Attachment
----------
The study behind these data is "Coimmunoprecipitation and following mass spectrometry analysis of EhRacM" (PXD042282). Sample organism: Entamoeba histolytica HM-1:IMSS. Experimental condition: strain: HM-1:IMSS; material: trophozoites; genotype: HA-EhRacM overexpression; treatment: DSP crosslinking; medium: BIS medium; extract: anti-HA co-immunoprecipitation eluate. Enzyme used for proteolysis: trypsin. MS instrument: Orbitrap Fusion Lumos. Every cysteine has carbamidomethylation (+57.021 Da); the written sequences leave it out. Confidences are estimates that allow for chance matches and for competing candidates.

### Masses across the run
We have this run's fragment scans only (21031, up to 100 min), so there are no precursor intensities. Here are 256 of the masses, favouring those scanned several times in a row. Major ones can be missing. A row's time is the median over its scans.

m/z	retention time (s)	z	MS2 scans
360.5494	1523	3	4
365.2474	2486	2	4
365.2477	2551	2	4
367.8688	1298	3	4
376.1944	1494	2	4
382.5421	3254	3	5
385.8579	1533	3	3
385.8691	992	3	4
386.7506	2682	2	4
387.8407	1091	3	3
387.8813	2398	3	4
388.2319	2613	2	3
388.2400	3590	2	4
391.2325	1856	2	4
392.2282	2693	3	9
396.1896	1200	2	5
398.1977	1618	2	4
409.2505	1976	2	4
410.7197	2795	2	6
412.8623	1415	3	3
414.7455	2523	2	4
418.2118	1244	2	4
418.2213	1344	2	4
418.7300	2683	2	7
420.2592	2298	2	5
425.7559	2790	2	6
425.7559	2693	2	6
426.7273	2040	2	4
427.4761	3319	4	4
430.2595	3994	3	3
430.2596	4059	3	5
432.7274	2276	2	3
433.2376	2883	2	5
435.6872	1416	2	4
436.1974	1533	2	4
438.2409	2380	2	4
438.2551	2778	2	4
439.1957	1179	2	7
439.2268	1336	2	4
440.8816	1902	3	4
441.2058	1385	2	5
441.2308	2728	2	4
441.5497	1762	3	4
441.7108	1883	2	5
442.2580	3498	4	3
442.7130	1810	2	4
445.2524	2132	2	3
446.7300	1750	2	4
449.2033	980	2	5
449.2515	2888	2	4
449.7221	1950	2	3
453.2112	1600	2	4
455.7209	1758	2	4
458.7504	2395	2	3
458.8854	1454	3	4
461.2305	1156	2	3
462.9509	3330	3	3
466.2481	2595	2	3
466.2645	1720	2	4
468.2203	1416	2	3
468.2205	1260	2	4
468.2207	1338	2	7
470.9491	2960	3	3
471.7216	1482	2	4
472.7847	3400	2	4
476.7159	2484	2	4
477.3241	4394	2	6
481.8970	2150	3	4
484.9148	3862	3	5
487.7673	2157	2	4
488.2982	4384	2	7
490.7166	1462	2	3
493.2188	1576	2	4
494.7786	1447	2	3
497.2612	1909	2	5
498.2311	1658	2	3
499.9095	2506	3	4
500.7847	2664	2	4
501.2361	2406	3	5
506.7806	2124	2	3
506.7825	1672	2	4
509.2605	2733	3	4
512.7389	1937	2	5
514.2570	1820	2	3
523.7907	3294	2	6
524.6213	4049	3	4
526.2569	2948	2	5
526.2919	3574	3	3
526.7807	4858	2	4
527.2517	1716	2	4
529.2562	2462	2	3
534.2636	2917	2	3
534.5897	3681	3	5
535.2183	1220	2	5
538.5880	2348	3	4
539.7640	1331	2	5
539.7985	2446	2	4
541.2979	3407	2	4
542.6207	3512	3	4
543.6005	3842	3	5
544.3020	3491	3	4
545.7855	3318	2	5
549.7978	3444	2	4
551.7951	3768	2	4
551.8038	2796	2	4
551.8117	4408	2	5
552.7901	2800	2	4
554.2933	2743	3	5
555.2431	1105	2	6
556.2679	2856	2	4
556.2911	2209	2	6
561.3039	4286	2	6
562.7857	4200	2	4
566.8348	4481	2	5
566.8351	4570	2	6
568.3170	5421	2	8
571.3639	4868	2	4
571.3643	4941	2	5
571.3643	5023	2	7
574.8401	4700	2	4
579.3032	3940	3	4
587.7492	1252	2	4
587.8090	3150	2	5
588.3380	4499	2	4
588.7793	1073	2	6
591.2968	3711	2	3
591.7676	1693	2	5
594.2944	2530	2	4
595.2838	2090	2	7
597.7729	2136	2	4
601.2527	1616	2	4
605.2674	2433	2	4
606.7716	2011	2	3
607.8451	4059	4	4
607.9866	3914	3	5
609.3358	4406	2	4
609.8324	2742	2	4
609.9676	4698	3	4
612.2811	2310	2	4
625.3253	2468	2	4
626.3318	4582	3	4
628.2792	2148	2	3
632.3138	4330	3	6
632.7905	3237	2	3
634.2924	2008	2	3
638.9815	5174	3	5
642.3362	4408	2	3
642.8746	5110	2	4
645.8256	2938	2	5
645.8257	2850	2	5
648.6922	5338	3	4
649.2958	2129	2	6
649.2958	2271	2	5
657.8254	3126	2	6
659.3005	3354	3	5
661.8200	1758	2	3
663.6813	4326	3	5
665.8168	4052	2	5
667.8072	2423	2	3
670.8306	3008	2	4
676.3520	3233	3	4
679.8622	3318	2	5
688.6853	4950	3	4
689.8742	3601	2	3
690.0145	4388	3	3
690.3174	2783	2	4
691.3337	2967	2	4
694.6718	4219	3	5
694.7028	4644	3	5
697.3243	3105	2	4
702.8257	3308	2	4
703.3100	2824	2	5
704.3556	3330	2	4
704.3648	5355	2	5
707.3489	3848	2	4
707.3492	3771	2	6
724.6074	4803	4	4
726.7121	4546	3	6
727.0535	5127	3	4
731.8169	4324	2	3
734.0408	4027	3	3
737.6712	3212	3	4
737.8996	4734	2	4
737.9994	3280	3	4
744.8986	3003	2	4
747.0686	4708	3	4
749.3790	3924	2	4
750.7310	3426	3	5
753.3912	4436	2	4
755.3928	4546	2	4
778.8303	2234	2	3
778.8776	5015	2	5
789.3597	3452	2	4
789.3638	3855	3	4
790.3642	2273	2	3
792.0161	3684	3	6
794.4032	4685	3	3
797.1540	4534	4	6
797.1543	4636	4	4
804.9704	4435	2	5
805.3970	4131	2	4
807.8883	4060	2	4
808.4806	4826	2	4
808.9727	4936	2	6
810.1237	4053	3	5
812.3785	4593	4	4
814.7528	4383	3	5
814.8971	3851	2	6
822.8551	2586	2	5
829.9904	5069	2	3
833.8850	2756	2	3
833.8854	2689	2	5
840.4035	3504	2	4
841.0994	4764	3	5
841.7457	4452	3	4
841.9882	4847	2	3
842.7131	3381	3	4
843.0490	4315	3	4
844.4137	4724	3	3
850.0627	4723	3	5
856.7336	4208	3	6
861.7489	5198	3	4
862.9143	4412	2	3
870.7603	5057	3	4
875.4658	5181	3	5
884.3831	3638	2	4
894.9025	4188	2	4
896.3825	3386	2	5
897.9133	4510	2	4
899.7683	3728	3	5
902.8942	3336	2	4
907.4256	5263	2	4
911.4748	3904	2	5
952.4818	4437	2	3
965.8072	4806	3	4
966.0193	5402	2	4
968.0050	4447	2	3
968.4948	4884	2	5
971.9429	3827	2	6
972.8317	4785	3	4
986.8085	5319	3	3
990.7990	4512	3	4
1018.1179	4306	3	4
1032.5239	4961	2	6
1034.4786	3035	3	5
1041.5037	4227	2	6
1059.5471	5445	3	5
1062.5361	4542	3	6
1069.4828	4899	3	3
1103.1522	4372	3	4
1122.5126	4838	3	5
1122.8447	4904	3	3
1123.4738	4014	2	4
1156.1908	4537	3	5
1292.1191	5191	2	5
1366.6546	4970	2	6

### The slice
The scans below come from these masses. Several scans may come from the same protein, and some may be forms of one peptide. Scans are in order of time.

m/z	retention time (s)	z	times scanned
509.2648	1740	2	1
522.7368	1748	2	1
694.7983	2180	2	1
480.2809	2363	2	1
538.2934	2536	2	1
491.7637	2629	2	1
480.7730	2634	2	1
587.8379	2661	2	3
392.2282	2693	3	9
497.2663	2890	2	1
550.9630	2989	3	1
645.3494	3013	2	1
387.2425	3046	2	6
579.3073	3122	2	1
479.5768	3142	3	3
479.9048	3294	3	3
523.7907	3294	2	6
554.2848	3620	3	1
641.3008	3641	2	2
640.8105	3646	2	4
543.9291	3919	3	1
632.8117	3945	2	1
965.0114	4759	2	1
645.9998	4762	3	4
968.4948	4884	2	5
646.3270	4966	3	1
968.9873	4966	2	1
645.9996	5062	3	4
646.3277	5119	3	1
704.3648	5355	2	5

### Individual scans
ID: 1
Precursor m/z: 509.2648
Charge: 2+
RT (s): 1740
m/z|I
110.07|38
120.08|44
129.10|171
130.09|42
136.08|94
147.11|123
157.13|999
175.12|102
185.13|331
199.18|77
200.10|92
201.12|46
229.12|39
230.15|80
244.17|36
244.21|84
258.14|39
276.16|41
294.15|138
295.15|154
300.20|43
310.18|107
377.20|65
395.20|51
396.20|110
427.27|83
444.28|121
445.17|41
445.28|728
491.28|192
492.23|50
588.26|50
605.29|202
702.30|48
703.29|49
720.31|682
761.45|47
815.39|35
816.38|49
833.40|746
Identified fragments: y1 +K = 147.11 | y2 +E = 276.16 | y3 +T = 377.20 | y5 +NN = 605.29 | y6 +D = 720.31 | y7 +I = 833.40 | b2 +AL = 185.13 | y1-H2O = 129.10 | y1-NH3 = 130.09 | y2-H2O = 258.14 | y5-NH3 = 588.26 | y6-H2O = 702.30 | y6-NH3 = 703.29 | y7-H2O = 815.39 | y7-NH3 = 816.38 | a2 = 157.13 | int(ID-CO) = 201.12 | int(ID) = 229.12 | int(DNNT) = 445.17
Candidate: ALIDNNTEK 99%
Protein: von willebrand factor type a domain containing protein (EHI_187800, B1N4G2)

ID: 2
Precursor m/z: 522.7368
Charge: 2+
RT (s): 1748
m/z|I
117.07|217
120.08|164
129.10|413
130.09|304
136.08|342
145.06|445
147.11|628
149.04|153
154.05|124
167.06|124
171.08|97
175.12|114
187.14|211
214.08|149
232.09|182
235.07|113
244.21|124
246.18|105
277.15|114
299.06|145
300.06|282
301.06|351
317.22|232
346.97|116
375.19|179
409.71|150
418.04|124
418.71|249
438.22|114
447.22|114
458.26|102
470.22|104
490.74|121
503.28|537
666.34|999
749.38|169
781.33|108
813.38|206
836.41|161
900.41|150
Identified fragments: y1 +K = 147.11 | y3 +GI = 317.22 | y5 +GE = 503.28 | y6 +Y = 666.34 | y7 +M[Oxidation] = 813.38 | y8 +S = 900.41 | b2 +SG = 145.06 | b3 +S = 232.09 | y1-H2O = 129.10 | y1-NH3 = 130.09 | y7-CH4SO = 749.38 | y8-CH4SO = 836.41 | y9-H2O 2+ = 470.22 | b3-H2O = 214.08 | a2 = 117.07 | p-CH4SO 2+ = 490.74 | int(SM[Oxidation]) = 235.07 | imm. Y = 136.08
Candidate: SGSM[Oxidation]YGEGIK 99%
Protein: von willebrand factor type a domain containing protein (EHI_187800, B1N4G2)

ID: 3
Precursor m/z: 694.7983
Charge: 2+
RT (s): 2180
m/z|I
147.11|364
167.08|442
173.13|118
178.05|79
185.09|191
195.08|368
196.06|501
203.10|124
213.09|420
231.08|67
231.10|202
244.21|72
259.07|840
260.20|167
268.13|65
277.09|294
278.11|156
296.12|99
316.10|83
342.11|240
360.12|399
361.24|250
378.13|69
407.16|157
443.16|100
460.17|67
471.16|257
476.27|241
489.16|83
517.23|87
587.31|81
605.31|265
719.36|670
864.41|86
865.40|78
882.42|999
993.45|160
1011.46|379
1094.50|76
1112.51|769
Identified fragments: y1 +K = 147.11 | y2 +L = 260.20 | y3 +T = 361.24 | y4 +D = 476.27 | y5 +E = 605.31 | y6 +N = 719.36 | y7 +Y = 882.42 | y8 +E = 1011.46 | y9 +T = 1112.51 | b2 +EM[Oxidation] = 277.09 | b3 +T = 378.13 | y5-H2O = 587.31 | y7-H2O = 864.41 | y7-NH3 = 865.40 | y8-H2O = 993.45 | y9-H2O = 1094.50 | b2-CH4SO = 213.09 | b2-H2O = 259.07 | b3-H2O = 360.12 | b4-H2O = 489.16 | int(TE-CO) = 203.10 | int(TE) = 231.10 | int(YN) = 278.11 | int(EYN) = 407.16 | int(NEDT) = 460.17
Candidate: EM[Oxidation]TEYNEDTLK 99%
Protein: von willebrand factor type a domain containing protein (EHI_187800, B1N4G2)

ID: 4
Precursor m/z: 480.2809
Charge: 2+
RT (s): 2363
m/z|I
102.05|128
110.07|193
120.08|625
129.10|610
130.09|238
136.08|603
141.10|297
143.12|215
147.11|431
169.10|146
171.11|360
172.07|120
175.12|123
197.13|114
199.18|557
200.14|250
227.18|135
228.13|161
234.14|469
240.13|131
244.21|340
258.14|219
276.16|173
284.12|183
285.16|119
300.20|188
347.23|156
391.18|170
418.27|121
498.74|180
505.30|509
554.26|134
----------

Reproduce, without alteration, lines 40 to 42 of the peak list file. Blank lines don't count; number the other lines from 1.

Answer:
438.2409	2380	2	4
438.2551	2778	2	4
439.1957	1179	2	7